It is an object of the invention to alter corneal curvature by inducing conformation of the less rigid cornea to the shape of more rigid implants placed within incisions in the corneal stroma. The creation of intrastromal incisions alone does not result in significant change in corneal curvature (see Sawusch MR, Computer Modeling of Wound Gape Following Radial Keratotomy, Refractive and Corneal Surgery, March/April 1992, p 143-5). The modification of corneal curvature is dependent upon the curvature, corneal location, dimensions, and stiffness or Young's modulus of the corneal implants.
It is another object of the invention to provide an apparatus for the creation of radial, intrastromal corneal incisions of defined depth, length, and diameter to facilitate insertion of the intrastromal implants.
Unlike radial keratotomy (and modifications such as U.S. Pat. No. 4,781,187), the present invention does not involve deep incisions through epithelium, Bowman's membrane, and large portions of corneal stroma in order to weaken the structural integrity of the cornea to cause change in shape. Thus, the present invention does not decrease the structural integrity of the cornea. In addition, intrastromal incisions are smaller and would be expected to heal faster and with less scarring and less variability than those required for radial keratotomy. Intrastromal incisions may also be less susceptible to late infection since the corneal epithelium and Bowman's membrane remains largely intact. Preliminary data also suggest that the present invention can effect larger changes in corneal curvature than are possible from radial keratotomy.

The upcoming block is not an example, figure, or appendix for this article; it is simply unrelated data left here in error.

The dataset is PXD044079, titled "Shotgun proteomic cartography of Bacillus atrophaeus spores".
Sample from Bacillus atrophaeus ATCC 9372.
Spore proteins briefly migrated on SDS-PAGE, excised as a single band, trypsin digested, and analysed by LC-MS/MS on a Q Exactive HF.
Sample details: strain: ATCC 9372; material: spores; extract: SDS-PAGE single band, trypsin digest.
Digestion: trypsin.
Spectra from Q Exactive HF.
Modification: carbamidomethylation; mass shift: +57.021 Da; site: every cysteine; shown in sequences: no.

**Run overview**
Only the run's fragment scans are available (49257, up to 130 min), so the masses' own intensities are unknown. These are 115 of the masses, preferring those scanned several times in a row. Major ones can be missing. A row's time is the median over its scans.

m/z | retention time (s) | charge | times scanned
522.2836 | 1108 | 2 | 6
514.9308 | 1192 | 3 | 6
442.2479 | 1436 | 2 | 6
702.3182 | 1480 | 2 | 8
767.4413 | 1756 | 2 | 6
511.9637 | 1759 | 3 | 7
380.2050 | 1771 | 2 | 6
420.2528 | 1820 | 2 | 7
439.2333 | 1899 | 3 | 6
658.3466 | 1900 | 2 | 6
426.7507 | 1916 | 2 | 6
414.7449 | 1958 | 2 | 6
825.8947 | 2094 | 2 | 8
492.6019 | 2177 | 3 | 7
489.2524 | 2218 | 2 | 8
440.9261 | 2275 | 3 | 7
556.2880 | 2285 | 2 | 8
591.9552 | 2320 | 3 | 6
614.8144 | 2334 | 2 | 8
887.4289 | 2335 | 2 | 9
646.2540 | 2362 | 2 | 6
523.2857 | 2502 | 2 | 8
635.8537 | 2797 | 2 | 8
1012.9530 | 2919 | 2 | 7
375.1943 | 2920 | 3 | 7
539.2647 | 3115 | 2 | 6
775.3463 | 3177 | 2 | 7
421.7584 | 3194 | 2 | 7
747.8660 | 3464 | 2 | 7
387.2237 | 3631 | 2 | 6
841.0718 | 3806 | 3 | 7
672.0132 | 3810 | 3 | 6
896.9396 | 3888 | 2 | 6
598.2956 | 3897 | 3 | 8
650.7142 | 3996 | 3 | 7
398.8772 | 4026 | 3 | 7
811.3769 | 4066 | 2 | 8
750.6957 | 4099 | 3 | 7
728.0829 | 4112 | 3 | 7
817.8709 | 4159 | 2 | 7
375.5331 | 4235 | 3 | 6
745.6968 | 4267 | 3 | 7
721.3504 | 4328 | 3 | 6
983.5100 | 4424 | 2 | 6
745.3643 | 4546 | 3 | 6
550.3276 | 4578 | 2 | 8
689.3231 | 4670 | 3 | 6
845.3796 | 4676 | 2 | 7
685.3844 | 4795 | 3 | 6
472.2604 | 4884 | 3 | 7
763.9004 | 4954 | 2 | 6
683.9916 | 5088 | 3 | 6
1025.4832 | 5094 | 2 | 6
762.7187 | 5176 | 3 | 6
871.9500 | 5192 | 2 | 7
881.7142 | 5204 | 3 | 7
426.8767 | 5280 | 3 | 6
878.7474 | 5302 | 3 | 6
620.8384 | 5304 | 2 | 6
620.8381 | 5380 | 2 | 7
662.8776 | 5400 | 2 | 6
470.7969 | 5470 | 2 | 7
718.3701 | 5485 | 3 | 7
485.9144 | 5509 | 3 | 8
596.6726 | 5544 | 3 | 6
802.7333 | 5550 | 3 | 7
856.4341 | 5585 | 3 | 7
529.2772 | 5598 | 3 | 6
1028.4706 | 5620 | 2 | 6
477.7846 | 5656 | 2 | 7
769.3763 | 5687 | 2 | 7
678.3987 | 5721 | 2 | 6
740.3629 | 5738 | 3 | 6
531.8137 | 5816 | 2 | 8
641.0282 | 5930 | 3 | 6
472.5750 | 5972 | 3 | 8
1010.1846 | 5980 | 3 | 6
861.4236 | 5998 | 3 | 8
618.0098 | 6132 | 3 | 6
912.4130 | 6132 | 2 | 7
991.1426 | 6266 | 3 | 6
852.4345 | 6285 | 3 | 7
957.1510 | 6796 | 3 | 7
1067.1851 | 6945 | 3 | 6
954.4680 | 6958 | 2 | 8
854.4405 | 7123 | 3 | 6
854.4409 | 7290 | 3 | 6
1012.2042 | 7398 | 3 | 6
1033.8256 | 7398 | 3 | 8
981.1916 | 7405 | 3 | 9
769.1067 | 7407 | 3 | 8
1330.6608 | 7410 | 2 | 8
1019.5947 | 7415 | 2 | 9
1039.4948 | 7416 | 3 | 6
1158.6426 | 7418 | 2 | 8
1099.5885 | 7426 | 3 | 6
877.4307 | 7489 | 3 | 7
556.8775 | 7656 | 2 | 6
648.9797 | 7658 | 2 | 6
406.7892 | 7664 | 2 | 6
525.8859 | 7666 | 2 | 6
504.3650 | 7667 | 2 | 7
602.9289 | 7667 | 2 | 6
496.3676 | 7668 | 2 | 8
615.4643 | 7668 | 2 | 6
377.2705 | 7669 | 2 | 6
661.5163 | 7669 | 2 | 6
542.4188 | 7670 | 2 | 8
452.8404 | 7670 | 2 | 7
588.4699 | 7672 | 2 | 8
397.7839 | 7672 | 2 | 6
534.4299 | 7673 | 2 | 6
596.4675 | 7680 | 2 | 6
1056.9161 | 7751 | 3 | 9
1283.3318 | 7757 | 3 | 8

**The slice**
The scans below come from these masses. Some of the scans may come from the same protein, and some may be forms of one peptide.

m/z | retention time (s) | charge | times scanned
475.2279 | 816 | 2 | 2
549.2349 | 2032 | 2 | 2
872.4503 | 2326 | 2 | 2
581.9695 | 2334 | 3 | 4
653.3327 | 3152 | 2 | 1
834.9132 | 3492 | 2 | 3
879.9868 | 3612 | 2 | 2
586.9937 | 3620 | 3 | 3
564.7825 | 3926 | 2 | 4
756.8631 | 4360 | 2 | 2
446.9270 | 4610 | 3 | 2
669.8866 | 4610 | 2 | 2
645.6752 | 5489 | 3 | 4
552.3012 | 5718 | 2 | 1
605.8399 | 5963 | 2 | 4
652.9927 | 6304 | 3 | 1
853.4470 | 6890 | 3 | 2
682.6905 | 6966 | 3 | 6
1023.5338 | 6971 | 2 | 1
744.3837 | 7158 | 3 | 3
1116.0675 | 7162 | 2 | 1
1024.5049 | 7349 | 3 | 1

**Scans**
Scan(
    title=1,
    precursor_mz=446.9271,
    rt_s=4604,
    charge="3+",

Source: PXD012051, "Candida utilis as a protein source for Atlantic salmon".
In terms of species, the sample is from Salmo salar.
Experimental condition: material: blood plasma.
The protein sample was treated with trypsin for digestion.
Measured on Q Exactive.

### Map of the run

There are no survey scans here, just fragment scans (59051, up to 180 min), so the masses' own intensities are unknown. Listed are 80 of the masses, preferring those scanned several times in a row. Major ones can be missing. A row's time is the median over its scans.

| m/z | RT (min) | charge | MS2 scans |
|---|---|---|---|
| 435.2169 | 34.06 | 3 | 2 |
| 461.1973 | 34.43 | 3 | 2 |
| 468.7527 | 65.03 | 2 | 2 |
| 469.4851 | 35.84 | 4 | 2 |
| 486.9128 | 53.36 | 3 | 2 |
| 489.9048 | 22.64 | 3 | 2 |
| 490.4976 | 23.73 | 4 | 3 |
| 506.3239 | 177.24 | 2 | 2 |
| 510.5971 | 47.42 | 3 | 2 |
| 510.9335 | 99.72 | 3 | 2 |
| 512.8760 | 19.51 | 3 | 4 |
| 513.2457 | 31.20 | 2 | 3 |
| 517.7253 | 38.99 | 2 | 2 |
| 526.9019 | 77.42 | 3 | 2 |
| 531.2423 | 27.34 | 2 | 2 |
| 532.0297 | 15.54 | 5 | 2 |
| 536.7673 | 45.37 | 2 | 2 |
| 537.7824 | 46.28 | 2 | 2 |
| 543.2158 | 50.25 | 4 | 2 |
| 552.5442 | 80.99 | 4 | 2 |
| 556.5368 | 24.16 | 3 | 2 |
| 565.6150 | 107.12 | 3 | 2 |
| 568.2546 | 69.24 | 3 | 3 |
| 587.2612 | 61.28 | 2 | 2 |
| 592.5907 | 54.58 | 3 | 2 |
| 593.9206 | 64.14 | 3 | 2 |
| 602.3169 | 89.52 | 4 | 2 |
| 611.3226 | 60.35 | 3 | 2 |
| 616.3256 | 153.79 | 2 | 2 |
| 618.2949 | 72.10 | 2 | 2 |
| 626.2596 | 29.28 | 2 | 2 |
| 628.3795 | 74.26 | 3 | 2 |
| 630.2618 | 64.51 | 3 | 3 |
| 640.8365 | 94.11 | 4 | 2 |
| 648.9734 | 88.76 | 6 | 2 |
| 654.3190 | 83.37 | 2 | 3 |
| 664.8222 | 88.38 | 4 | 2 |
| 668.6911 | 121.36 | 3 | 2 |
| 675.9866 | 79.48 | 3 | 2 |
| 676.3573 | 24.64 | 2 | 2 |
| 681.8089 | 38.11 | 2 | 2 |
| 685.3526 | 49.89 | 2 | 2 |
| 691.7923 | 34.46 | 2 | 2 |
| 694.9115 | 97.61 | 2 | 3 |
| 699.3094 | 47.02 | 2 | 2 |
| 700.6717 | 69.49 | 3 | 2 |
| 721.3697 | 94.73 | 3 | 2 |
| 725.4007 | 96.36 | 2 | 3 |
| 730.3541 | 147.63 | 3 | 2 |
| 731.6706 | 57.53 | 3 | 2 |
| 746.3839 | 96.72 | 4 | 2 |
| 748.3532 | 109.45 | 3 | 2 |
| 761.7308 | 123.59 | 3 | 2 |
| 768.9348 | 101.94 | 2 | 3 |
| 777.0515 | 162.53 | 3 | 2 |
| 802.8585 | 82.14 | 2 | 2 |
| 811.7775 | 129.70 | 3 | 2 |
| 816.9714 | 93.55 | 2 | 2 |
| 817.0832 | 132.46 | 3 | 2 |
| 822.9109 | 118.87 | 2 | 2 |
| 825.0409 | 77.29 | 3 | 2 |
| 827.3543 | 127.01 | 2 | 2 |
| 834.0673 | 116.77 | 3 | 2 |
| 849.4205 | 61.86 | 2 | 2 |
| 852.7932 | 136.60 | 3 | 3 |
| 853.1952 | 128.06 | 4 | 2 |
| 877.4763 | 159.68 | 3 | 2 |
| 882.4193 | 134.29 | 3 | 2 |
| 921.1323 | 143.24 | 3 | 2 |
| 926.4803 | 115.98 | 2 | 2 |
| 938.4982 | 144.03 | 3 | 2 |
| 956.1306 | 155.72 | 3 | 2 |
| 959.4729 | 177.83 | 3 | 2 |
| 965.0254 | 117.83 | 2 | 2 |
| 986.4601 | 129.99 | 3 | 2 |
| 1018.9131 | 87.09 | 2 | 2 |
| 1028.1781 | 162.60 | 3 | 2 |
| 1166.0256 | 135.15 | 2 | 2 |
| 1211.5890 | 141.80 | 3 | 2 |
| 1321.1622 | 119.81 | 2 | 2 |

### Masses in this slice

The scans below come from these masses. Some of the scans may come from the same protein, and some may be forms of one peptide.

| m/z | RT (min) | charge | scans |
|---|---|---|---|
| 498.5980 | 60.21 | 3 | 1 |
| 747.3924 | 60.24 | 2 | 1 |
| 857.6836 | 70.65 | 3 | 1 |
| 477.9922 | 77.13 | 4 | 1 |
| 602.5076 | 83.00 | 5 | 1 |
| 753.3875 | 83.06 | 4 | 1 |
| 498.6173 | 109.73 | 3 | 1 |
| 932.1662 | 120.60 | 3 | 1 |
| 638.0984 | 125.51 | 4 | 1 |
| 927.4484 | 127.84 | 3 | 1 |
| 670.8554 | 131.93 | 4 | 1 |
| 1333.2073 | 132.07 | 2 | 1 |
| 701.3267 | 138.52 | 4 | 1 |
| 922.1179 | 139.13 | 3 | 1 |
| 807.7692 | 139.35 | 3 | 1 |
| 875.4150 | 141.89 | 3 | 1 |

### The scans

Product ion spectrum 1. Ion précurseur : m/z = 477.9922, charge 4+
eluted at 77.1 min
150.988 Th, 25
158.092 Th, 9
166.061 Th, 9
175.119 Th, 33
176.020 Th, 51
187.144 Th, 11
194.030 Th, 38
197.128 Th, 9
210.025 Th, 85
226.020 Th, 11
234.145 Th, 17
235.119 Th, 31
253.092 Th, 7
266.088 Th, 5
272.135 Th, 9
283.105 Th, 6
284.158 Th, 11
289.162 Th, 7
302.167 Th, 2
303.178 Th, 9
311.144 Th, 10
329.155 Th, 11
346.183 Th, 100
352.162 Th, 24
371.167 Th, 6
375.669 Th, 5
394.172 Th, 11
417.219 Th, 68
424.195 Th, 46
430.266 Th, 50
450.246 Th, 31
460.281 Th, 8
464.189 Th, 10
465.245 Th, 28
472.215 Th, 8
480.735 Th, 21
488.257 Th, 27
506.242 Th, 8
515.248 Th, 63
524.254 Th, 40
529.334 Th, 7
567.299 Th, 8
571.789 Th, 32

It is an object of the invention to alter central corneal curvature secondarily without surgically violating the “central optical zone,” the central 3 mm of the corneal apex centered on the visual axis. Unlike excimer laser photorefractive keratectomy or intracorneal lenses, the present invention cannot result in vision-reducing scarring or haze within the central optical zone since this region is not operated upon. In the present invention, the central corneal curvature is altered secondarily by the implants present in the adjacent mid-peripheral cornea. For example, for correction of myopia, the major axis of the implants is relatively more curved than the native cornea and therefore causes a steepening of curvature of the mid-peripheral corneal curvature, which secondarily results in a flattening of the central corneal curvature to correct the refractive error.
It is an object of the invention to provide corneal implants for correction of refractive error which are of sufficiently small transverse diameter so that they do not interfere with nutrient transfer within the cornea and thereby avoid necrosis of corneal tissue.
It is an object of the invention to provide a simple and precise means to modify the effect of surgery at any time following the insertion of the implants. If the patient is left with residual refractive error following the initial procedure and wound healing, the curvature or dimensions of the intrastromal implants may be altered in-situ by the application of laser or other energy source to effect heat-shrinkage of portions of the implants. The laser or other heat source is focused or concentrated on the implant material and may be preferentially absorbed by dyes within the implant material. The adjacent transparent corneal tissue would not absorb the laser energy and therefore no scarring nor wound healing response would result.
It is an object of the invention to allow reversibility of corneal curvature change. If the curvature change is not appropriate or no longer desired, the corneal implants may be removed and the cornea will resume the original shape. The surgeon also has the option of replacing implants with those of a different curvature or dimensions if a different corneal curvature is desired.